The start of the hike actually starts at the top of Sacsayhuaman. At this point you’re already about 1,000 feet above the city, at an elevation of about 12,100 feet. The hike follows a dirt road to the left of the main road taken to get to Sacsayhuaman. You pretty much just follow the dirt road for about 45 minutes and you’re there. Thank god for google maps. The dirt road follows through a poorer part of Cuzco. Smaller homes made out of an assortment of materials, live stock roaming the street. Yet it did look like these homes had running water and electricity. It’s very easy to see the division of wealth in Cuzco if you just walk for a few minutes. 

The walk was beautiful however. It got very quiet very quickly, and all of a sudden you’re hiking in the countryside, looking down on the city.

The view of Cuzco from this hike is incredible. Down in the city, you see surrounding mountains. But from above the city, you see the mountains flaten out. This is the Andean highlands. The Andean highlands start just north of Cuzco and extended south to Lake Titicaca. The elevation ranges between 12-13,000 feet.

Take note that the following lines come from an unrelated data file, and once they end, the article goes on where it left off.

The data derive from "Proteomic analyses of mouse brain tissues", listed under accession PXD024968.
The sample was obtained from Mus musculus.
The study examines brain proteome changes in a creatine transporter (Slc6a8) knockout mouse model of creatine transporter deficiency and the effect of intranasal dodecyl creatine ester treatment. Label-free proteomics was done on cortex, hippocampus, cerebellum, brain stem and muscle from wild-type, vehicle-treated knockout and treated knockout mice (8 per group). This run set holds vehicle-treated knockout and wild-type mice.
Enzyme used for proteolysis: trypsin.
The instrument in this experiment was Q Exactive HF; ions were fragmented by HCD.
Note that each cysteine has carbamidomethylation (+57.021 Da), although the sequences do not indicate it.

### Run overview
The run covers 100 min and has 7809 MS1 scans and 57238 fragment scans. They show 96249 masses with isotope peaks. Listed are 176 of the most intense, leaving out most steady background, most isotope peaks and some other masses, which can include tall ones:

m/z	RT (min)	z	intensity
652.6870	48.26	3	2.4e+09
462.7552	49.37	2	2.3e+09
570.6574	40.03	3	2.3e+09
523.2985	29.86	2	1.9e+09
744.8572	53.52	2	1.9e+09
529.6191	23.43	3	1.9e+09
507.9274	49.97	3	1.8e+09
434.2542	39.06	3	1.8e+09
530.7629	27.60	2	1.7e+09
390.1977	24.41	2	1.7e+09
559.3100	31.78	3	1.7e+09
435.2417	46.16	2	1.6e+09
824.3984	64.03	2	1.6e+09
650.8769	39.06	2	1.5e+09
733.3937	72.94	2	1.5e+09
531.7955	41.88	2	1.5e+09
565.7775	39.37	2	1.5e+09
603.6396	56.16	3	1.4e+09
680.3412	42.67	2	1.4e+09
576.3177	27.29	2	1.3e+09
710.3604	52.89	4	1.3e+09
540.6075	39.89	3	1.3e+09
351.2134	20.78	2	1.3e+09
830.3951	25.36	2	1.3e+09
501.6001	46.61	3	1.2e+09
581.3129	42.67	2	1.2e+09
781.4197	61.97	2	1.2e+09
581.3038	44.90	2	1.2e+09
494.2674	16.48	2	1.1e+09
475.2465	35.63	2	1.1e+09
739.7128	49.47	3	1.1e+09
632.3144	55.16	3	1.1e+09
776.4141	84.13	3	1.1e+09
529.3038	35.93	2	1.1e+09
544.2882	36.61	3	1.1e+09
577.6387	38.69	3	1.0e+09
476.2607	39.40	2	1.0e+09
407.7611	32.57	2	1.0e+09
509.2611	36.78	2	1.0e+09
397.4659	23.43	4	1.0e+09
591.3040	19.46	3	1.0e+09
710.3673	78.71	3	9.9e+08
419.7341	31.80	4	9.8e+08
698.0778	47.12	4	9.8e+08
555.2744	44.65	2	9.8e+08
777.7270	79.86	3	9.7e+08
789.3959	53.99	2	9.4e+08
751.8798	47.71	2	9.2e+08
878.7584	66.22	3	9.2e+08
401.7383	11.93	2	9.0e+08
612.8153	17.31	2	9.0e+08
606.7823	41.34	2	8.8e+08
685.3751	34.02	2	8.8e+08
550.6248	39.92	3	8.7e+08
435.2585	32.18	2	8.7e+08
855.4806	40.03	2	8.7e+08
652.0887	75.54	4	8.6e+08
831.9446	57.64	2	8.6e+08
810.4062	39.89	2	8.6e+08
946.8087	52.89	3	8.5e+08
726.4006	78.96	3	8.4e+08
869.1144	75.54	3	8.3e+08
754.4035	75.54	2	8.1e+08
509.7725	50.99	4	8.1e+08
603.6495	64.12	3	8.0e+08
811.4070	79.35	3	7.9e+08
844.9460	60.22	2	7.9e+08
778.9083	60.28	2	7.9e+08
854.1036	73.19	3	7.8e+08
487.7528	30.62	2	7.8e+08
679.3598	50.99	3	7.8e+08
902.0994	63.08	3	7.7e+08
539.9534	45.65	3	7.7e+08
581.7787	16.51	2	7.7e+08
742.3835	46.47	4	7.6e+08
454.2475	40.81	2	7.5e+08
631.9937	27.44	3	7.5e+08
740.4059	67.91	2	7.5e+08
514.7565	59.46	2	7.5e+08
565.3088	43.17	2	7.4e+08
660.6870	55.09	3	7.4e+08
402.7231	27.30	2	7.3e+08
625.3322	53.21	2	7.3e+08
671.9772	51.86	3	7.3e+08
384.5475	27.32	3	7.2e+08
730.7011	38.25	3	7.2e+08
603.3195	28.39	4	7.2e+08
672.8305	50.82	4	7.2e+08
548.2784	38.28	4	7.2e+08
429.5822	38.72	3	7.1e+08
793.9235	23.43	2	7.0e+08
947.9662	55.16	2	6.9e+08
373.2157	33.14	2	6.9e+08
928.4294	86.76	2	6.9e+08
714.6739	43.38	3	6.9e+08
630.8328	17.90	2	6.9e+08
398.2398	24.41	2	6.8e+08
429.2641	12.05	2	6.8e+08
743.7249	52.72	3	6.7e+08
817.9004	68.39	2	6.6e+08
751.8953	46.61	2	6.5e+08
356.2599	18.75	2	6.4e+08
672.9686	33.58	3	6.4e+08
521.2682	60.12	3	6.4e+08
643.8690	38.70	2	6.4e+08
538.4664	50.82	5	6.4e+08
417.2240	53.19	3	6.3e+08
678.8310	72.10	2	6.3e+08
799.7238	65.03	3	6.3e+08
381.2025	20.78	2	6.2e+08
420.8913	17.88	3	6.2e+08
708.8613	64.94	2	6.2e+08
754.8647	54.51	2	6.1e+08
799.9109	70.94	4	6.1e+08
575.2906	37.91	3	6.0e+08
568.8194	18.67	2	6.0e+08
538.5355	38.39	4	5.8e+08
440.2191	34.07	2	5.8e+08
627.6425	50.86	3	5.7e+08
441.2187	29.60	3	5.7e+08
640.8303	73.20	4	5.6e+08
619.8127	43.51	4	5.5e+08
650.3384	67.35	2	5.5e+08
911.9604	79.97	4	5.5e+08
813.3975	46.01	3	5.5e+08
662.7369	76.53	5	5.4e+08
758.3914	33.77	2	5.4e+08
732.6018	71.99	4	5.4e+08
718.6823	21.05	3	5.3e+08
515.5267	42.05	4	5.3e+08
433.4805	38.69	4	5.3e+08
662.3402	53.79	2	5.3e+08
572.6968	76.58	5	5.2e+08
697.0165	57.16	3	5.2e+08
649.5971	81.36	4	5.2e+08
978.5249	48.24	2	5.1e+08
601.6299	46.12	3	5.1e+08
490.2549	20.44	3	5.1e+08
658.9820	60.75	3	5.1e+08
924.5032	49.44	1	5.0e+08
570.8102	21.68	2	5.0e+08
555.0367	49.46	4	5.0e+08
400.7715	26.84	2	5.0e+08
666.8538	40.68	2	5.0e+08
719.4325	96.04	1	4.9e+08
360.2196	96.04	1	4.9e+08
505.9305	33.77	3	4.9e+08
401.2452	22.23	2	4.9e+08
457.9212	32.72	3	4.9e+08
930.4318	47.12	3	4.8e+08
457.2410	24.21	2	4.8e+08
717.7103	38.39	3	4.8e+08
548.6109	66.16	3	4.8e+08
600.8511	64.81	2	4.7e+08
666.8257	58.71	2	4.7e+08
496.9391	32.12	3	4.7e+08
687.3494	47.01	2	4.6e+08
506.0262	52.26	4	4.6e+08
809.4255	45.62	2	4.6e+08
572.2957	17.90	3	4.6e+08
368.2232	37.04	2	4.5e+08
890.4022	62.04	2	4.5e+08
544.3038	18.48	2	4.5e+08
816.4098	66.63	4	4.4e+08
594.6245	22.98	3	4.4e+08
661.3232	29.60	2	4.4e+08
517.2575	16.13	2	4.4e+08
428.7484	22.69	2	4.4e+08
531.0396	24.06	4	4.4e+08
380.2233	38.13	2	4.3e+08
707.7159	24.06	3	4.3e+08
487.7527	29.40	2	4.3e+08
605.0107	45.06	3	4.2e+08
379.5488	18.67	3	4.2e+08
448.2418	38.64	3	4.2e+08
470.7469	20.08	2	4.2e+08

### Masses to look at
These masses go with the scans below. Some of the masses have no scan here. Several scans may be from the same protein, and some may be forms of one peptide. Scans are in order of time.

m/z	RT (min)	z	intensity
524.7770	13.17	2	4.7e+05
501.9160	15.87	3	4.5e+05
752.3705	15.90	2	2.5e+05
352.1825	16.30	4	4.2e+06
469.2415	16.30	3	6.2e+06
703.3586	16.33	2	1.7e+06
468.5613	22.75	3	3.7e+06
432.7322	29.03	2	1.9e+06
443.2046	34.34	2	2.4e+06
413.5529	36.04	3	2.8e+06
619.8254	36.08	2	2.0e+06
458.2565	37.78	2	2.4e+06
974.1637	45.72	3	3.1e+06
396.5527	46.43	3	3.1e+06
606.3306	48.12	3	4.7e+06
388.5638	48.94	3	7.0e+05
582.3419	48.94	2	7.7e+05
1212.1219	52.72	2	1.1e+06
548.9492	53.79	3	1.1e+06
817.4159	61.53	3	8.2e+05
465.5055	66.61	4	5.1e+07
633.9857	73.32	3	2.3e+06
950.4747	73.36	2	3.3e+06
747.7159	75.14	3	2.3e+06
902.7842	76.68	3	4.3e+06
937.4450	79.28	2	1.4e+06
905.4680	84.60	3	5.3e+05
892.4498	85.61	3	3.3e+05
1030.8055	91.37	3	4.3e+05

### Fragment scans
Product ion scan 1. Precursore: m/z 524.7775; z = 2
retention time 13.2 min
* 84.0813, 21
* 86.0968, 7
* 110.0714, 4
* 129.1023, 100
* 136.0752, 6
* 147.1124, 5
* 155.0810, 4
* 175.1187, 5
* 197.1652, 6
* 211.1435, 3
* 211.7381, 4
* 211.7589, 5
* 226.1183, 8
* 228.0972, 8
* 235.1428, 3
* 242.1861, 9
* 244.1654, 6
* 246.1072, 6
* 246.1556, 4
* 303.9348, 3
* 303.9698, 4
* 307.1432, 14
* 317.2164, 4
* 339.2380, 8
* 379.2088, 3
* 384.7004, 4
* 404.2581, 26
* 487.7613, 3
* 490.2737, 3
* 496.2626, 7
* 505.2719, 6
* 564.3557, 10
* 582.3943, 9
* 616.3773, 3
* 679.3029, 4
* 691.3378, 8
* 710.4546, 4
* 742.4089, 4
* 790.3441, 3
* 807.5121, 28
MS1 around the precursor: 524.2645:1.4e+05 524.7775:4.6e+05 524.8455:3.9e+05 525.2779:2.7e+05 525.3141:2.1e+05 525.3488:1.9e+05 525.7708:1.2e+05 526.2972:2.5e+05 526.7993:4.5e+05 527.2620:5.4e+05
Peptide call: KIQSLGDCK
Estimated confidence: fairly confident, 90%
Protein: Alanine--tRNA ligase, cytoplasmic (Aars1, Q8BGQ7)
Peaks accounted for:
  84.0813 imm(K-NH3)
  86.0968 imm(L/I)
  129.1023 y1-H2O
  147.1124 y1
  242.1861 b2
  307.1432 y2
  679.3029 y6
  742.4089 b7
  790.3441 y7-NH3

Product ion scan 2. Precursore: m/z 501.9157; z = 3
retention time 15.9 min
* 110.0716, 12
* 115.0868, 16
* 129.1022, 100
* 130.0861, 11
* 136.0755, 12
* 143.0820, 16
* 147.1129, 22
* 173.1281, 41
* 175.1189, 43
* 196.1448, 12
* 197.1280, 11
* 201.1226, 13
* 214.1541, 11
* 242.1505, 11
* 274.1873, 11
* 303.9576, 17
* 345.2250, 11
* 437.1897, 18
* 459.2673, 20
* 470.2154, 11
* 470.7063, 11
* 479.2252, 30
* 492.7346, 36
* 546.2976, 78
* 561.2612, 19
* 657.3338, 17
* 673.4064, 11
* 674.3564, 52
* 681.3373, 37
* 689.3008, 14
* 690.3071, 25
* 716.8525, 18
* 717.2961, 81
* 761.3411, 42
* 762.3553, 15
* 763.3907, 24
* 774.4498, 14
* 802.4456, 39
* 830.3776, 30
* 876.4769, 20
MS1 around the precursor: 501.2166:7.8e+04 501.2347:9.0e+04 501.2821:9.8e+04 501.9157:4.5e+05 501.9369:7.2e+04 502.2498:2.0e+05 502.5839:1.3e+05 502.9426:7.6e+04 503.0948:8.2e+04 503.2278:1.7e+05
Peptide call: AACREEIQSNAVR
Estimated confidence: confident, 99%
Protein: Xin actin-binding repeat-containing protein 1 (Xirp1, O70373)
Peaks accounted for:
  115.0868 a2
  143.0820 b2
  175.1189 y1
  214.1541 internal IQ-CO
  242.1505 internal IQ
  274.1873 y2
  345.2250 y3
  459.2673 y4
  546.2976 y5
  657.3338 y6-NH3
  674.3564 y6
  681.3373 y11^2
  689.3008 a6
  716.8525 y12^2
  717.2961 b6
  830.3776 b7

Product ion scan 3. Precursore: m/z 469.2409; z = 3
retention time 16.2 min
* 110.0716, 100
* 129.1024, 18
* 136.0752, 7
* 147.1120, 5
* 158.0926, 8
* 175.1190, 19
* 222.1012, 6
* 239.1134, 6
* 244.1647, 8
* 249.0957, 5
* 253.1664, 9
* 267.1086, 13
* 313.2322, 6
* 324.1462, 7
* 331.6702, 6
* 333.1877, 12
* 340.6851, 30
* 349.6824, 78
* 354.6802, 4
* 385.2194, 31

One very interesting part about hike was that we were walking along an aqueduct bringing water down from the mountains. This ancient aqueduct still provides water for the homes high above Cuzco. 


After 45 minutes and a missed turn, we finally made it to the Balcon del Diablo. You actually end up on top of the rock formation. The hike tops out on a look out of a small river running back to Cuzco. Walking down a hill reveals a 200 foot some rock formation, with a small cave opening about 100 feet tall. This rock formation is incredible. I don’t know if any one has ever climbed here, but it would be a great place for crack climbing. 

Walking down into the cave opening revealed a small stream, and a walkway about 30-60 feet long through the cave.

The opening is right by the tree in the bottom middle of the photo.